The morning session of Monday 4th was an introductory session to the full-potential linear muffin-tin orbital (FP-LMTO) method. John Wills presented a brief history of the electronic structure code RSPt, from its genesis to the latest developments. An interesting discussion was initiated on using all-electron methods, and FP-LMTO in particular, to generate pseudo-potentials to employ for large scale simulations and/or output extraction. In the next talk, Ann Mattsson presented the latest advances in exchange-correlation functionals for density-functional theory (DFT). She focused on her idea on using the electron localization function to obtain adaptive functionals that can refer to different models for different type of electronic densities. The afternoon session was instead dedicated to more practical applications based on electronic structure calculations. Barbara Brena and Diana Iuşan presented their recent results for molecular magnets and magnetocalorics. Diana Iuşan also presented very recent developments in establishing a theory of spin-lattice dynamics fully based on first-principles calculations. After the coffee break, Leonid Pourovskii introduced one of the major themes of the workshop, i.e. the treatment of 4f electrons in rare-earth elements and compounds. The treatment of the crystal field splitting in dynamical mean-field theory (DMFT) without ad-hoc assumptions was the most interesting subject of debate. Leonid Pourovskii also presented a new method to evaluated inter-atomic exchange interactions without a magnetically broken solution. This new method can find many applications in the study of rare-earth based permanent magnets. Finally, the last talk of the day was made by Anna Delin, who discussed her most recent projects on high throughput calculations for systems with a double perovskite structure.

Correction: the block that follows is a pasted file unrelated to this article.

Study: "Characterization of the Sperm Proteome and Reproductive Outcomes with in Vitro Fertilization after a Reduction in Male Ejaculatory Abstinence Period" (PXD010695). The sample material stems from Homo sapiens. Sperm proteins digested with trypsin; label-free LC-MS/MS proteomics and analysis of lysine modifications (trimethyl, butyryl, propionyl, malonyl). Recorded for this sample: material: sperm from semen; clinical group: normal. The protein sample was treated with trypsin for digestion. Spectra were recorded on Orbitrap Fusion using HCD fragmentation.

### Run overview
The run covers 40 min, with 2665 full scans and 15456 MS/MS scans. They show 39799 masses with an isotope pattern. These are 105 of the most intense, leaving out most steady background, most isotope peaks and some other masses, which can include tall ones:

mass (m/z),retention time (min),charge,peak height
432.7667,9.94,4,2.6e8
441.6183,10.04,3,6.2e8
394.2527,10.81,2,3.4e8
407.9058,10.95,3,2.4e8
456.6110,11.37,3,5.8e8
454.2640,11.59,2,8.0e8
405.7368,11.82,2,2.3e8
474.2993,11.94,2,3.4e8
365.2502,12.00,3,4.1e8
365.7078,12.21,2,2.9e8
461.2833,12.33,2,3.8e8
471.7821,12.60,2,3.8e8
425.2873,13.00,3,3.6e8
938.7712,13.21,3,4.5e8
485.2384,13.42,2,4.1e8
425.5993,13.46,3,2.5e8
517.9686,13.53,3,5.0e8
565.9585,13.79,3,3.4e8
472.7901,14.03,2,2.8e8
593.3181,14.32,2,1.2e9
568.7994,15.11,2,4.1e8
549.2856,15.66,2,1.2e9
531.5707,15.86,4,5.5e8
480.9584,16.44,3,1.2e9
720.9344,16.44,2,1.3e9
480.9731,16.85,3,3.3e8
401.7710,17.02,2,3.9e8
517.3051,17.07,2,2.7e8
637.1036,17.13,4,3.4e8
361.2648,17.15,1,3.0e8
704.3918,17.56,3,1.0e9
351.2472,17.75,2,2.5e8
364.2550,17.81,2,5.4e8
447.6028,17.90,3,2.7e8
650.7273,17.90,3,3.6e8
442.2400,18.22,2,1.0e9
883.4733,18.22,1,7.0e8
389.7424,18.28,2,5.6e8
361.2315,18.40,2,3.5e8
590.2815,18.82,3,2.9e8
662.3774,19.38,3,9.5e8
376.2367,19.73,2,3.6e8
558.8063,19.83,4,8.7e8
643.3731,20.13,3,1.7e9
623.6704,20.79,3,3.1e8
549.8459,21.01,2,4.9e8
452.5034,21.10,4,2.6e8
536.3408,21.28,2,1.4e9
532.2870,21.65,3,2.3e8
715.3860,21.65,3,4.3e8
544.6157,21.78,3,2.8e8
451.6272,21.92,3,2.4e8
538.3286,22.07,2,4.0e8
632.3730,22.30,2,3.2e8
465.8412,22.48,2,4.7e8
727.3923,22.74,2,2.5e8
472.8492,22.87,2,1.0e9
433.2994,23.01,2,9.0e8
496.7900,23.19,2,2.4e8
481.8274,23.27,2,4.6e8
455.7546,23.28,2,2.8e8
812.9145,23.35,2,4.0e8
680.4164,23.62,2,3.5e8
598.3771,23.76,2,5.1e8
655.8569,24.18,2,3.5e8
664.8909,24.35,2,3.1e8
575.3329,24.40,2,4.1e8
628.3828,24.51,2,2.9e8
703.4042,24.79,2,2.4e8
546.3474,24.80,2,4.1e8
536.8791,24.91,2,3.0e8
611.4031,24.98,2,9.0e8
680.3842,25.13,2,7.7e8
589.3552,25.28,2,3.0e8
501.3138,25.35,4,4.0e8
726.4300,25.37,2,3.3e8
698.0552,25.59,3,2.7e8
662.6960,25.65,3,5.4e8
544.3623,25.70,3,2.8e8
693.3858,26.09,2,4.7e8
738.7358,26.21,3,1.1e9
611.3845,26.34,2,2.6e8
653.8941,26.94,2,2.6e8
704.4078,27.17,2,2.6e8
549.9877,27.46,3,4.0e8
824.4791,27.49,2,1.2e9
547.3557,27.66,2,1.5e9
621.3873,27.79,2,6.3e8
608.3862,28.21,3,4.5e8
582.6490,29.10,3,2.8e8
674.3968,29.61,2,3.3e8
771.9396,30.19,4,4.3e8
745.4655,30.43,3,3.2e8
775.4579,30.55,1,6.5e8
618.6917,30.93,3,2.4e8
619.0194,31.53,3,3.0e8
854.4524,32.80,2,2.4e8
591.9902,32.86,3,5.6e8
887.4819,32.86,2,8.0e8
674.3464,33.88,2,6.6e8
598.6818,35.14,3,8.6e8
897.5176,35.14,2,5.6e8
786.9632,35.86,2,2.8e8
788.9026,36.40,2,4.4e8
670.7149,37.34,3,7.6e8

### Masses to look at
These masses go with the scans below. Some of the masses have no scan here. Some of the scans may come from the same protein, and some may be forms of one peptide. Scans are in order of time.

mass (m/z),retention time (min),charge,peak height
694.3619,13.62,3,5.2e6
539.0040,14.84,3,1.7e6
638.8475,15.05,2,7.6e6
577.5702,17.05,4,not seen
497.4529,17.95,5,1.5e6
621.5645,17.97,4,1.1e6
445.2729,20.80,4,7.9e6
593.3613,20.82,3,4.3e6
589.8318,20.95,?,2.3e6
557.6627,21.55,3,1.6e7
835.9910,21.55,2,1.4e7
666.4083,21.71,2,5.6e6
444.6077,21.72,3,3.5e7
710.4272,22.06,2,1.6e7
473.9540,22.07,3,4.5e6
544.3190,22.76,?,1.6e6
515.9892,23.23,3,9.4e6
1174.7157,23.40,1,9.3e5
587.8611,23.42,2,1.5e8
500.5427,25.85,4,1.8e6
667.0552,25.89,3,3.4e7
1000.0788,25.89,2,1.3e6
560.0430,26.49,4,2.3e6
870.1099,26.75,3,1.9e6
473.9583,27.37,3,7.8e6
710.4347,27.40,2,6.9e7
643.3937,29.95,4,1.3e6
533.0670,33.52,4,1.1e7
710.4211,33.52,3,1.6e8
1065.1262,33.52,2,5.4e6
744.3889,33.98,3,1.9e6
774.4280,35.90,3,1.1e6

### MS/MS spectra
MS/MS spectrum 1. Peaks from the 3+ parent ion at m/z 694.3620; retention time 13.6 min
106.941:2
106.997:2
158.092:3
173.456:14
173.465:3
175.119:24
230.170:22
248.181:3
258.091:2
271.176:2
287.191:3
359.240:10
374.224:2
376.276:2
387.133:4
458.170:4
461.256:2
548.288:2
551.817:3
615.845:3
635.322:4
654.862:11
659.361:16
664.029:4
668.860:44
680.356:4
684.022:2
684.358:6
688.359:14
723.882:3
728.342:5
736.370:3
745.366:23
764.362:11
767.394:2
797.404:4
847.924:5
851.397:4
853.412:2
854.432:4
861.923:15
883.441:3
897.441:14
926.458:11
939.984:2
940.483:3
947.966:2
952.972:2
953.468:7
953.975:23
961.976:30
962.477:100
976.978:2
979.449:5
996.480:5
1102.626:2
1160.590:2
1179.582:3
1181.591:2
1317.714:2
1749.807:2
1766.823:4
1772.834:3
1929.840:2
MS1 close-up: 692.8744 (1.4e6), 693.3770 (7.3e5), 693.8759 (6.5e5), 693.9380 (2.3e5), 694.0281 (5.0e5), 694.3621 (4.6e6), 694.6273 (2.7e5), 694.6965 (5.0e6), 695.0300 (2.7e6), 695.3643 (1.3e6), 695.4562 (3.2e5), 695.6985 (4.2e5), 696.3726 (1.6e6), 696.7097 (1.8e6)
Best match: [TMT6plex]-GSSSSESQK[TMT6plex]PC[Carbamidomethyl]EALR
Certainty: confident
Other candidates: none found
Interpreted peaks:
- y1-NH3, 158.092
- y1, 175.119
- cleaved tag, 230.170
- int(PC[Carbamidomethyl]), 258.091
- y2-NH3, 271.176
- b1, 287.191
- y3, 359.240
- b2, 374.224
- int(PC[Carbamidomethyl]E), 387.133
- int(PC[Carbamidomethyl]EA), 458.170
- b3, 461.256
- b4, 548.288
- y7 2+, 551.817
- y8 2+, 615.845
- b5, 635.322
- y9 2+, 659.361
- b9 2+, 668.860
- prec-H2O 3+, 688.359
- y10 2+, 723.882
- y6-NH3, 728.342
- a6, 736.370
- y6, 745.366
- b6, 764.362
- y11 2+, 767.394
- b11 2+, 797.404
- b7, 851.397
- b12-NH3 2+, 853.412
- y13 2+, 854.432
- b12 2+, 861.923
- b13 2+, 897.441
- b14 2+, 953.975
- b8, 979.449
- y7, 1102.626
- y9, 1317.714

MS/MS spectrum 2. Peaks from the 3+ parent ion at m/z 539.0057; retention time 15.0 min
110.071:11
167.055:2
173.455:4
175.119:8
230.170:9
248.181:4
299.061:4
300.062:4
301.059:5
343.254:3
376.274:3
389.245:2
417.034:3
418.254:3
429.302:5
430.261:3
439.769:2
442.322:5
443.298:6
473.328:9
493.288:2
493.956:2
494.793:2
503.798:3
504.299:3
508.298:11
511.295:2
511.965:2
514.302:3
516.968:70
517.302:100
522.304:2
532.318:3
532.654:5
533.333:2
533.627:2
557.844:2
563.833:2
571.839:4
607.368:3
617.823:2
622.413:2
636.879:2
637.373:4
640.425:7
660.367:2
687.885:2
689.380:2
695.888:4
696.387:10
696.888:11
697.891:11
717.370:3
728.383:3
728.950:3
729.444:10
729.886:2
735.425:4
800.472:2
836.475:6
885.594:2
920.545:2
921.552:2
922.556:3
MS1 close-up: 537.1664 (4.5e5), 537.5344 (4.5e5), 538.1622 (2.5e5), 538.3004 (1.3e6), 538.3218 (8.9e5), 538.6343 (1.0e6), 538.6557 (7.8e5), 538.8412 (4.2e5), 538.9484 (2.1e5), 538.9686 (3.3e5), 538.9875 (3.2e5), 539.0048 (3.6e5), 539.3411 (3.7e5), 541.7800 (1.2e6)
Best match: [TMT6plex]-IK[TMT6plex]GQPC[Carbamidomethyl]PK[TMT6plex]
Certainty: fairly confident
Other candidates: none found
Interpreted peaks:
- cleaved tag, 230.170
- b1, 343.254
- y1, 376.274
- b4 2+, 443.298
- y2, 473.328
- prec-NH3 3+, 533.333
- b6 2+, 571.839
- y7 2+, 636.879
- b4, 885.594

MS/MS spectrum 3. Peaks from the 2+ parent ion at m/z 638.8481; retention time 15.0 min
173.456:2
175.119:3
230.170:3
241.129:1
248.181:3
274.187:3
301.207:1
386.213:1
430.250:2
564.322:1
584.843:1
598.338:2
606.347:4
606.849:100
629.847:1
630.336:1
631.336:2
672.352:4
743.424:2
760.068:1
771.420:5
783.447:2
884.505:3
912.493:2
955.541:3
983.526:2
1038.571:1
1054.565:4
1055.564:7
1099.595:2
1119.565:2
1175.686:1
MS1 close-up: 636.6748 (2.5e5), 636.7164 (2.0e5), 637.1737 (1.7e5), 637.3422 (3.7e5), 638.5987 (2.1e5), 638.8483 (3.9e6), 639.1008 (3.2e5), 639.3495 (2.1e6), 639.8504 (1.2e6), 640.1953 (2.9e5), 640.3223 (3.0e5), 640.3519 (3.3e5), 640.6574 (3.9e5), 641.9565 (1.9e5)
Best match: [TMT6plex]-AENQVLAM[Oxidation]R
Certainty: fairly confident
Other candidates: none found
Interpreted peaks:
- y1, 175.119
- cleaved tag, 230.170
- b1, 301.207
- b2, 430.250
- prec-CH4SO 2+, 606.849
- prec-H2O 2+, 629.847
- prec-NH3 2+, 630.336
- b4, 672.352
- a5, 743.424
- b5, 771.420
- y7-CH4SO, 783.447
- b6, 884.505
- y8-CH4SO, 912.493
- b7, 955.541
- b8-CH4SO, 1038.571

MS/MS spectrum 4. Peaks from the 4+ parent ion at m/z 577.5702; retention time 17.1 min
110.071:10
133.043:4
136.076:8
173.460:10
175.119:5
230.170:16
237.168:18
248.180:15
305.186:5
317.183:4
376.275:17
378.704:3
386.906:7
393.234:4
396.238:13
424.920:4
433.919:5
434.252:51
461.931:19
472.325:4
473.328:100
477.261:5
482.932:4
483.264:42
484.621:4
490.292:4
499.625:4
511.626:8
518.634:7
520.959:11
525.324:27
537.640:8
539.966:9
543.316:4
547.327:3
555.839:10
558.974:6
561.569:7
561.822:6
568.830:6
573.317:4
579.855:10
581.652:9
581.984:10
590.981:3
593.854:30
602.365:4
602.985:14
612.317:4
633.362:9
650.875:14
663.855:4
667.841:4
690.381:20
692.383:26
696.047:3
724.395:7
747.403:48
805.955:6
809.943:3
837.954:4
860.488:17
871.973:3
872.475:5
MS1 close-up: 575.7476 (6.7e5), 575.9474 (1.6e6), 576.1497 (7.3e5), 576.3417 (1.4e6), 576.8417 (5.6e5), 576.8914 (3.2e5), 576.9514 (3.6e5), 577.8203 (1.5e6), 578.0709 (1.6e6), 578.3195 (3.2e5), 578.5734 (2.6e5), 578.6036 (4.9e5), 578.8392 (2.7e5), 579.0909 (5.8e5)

The morning session of Tuesday 5th was dedicated the spectroscopy. Johan Schött first presented his most recent theory of X-ray absorption processes in solids, based on a combination of DMFT and exact diagonalization techniques. Although this theory still suffers from having a few external parameters to be the final answer to the problem of core-level spectroscopy, there has been a substantial advance with respect to previous attempts. Jindrich Kolorenc presented a similar formalism but for resonant X-ray emission. In the next talk, Akihiro Koide illustrated that for K-edge transitions from the core levels, the final spectra depend not only on local degrees of freedom, but also on the hybridization with neighbouring atoms. The final talk of the morning session, by Mebarek Alouani, was instead dedicated to the basic theory of FP-LMTO. The idea, discussed in the previous day, of using FP-LMTO to obtain tailored pseudopotentials was illustrated in more details, giving also a didactic interpretation of several quantities involved in the FP-LMTO formalism. After lunch, the first part of the afternoon session was dedicated to models of photoemission. Jan Minar presented an overview of the one-step model for photoemission and its combination with DMFT. Recent results on strongly correlated materials and topological insulators were presented. Iulia Emilia Brumboiu investigated the role of corrections beyond the dipole approximation to photoemission spectra. Her approach was so far applied to molecules, but can be easily extended to solids. After the coffee break, Heike Herper showed how the computational framework of DMFT can be used to obtain physical information even without solving the (computationally demanding) many-body problem. Focusing on a family of Ce compounds, she was able to find a significant correlation between the DFT-based local hybridization function and the localized/itinerant character of electrons. Within the subfamily of systems exhibiting Kondo physics, this approach could also be used to estimate trends in the Kondo temperature, providing a tool for high throughput applications. The final talk of the day, by Olga Vekilova, was dedicated to the problem of calculating the magnetocrystalline anisotropy. Materials investigated were Fe3Sn-based alloys in presence of a set of phase stabilizers, such as Si, P, Ga, Ge, As, Se, In, Sb, Te, and Bi. Presented results will find application in the constant search of more efficient and economical permanent magnets.